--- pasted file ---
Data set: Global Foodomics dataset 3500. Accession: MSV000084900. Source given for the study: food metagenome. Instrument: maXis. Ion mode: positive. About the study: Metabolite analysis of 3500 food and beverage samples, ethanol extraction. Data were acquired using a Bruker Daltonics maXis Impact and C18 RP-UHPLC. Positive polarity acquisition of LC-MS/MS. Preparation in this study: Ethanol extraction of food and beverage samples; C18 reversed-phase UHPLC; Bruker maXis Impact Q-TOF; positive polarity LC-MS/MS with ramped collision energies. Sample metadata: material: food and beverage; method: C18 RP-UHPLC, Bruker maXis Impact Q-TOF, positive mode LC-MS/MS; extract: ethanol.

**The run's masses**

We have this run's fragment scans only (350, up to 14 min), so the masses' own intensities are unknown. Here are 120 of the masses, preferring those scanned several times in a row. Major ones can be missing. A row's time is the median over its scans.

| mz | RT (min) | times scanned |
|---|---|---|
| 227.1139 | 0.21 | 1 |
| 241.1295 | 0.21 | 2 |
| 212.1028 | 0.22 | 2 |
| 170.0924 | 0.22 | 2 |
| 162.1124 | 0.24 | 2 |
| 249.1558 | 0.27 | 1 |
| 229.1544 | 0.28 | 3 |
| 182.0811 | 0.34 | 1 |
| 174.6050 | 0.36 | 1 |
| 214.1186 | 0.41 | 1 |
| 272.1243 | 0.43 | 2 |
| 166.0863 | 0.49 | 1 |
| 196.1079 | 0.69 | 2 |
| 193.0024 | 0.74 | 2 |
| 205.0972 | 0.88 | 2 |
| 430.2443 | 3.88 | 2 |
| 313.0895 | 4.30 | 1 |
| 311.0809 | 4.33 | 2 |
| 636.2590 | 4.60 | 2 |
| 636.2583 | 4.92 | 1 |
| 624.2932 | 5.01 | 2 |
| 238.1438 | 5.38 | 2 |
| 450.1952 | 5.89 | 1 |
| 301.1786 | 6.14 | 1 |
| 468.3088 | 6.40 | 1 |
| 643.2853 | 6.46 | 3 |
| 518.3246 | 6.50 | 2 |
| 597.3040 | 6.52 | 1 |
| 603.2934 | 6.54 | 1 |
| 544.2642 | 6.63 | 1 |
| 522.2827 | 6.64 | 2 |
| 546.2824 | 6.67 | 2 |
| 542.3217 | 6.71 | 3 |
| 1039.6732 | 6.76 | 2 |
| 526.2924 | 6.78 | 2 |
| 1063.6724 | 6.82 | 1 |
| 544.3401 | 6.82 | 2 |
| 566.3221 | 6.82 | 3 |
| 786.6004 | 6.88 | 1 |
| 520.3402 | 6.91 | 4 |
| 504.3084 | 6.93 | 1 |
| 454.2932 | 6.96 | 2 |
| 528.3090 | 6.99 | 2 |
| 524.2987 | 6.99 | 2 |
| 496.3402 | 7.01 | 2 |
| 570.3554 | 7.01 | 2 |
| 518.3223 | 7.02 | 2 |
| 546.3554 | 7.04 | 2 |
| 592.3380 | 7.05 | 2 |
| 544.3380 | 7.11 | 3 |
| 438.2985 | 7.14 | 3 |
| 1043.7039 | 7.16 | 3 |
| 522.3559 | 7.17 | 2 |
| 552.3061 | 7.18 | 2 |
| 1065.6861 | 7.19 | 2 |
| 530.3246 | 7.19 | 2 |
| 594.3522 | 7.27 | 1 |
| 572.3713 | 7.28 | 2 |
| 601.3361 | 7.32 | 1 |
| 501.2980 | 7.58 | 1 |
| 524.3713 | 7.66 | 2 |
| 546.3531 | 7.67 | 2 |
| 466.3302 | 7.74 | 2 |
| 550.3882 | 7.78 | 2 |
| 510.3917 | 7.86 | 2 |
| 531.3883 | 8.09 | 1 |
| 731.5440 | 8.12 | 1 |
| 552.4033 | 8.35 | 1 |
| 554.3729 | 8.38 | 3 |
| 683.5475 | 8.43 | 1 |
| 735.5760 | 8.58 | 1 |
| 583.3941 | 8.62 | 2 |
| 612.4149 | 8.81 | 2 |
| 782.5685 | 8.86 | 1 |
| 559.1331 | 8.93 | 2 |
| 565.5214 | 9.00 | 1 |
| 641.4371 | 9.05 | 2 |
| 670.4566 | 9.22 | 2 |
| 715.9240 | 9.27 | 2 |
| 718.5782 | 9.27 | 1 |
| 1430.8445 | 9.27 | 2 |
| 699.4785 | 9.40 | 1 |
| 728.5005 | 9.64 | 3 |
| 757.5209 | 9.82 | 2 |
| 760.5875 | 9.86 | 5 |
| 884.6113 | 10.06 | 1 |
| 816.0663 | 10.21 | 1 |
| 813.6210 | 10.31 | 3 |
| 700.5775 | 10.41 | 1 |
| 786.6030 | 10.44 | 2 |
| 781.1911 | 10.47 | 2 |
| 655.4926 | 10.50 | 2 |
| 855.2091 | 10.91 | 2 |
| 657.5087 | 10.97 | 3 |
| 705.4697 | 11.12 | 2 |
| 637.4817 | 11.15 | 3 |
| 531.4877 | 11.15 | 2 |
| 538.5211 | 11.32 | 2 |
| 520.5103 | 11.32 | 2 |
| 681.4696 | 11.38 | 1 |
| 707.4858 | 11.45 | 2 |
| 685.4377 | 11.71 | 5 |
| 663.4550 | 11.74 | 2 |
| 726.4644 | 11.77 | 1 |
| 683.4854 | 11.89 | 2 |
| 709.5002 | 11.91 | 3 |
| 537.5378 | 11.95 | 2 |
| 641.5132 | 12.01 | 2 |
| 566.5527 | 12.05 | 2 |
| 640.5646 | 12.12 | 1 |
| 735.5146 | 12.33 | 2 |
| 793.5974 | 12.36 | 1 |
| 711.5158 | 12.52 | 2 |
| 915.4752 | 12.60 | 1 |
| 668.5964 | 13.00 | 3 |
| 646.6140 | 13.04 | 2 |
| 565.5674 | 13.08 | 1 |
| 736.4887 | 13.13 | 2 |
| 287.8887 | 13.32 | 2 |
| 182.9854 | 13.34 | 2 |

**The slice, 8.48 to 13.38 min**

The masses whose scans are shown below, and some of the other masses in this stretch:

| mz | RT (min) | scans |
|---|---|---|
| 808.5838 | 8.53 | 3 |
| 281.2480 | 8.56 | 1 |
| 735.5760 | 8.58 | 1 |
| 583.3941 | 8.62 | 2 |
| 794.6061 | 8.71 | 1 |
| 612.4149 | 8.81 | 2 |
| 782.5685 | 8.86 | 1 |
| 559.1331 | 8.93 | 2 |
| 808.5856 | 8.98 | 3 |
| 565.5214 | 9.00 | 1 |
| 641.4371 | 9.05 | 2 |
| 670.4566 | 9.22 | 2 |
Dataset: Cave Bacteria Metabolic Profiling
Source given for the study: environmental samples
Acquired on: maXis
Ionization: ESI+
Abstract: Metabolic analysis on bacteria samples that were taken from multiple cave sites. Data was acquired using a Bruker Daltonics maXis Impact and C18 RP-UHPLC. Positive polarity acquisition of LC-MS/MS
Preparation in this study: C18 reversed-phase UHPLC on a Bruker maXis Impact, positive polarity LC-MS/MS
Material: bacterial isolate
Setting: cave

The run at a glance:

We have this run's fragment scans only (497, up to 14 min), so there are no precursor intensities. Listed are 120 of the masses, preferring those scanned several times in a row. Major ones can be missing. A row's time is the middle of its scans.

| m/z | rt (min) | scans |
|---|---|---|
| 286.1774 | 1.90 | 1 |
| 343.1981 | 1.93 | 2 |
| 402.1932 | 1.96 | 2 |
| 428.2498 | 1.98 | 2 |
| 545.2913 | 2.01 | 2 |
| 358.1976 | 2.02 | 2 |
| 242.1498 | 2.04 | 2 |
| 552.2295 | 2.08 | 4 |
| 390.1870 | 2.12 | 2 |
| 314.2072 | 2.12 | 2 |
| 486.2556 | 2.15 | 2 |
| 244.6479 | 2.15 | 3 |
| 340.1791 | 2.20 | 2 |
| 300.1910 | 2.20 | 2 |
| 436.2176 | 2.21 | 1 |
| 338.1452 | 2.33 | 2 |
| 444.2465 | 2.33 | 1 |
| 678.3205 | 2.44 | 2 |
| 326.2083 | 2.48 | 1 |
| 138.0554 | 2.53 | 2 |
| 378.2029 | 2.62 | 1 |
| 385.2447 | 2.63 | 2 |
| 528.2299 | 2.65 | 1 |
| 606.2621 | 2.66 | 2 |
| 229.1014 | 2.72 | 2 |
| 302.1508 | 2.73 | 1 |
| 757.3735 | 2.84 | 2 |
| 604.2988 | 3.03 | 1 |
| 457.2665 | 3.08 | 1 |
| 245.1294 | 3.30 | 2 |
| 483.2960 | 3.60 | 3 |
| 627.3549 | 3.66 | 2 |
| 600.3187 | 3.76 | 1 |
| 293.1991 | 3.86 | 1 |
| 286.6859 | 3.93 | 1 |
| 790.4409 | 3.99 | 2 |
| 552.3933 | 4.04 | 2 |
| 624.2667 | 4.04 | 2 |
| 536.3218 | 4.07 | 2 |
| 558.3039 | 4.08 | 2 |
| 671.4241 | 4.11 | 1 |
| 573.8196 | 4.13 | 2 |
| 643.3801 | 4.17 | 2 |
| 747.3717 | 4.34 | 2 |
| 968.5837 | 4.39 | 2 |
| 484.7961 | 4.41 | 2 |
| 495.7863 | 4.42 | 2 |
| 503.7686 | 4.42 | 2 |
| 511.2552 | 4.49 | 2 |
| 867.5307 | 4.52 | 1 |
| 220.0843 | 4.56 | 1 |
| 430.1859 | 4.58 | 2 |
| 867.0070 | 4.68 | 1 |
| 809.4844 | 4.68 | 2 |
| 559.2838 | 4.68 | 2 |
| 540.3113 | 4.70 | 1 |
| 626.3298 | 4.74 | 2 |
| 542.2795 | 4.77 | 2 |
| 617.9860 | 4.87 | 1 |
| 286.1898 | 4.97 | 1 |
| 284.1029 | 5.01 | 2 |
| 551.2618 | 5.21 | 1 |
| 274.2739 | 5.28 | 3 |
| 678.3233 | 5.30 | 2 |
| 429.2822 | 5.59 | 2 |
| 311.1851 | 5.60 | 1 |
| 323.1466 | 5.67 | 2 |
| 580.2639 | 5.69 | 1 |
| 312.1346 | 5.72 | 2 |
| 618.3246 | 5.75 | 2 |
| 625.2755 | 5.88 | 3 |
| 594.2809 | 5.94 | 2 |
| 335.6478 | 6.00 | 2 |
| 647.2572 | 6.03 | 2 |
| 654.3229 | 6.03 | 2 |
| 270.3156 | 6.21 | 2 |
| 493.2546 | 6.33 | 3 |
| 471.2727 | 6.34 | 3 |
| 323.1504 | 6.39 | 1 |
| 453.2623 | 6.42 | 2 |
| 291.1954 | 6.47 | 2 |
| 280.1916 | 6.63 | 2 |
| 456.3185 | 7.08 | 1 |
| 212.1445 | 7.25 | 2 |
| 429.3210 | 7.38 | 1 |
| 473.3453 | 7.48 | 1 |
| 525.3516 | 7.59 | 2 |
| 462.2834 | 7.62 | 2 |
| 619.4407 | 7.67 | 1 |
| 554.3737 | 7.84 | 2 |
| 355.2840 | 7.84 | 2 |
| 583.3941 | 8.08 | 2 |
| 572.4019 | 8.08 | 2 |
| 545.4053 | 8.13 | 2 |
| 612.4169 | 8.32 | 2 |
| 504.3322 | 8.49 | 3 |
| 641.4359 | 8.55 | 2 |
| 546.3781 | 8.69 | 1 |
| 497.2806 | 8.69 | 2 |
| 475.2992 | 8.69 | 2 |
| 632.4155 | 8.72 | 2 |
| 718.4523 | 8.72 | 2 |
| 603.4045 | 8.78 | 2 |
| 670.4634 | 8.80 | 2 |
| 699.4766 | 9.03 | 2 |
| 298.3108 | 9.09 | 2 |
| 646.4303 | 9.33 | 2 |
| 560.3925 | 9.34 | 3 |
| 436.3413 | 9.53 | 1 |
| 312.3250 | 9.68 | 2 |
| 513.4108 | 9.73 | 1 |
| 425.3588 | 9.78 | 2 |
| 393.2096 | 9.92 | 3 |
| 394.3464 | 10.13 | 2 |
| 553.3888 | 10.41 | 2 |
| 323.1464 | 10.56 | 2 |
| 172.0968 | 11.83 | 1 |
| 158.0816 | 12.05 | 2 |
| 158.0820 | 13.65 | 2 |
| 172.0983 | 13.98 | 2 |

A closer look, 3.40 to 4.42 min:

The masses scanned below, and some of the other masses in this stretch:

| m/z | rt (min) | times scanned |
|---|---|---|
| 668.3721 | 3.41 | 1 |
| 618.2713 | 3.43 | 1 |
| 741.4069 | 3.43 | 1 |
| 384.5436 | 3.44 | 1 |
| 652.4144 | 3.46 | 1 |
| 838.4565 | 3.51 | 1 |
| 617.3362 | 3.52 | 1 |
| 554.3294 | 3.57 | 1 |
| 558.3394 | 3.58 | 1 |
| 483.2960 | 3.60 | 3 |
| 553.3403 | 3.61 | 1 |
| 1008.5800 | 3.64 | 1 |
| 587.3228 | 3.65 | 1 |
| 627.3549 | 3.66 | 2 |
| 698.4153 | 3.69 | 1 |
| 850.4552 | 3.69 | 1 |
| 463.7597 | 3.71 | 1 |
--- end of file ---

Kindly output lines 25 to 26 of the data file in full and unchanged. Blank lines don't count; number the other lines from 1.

| 636.2583 | 4.92 | 1 |
| 624.2932 | 5.01 | 2 |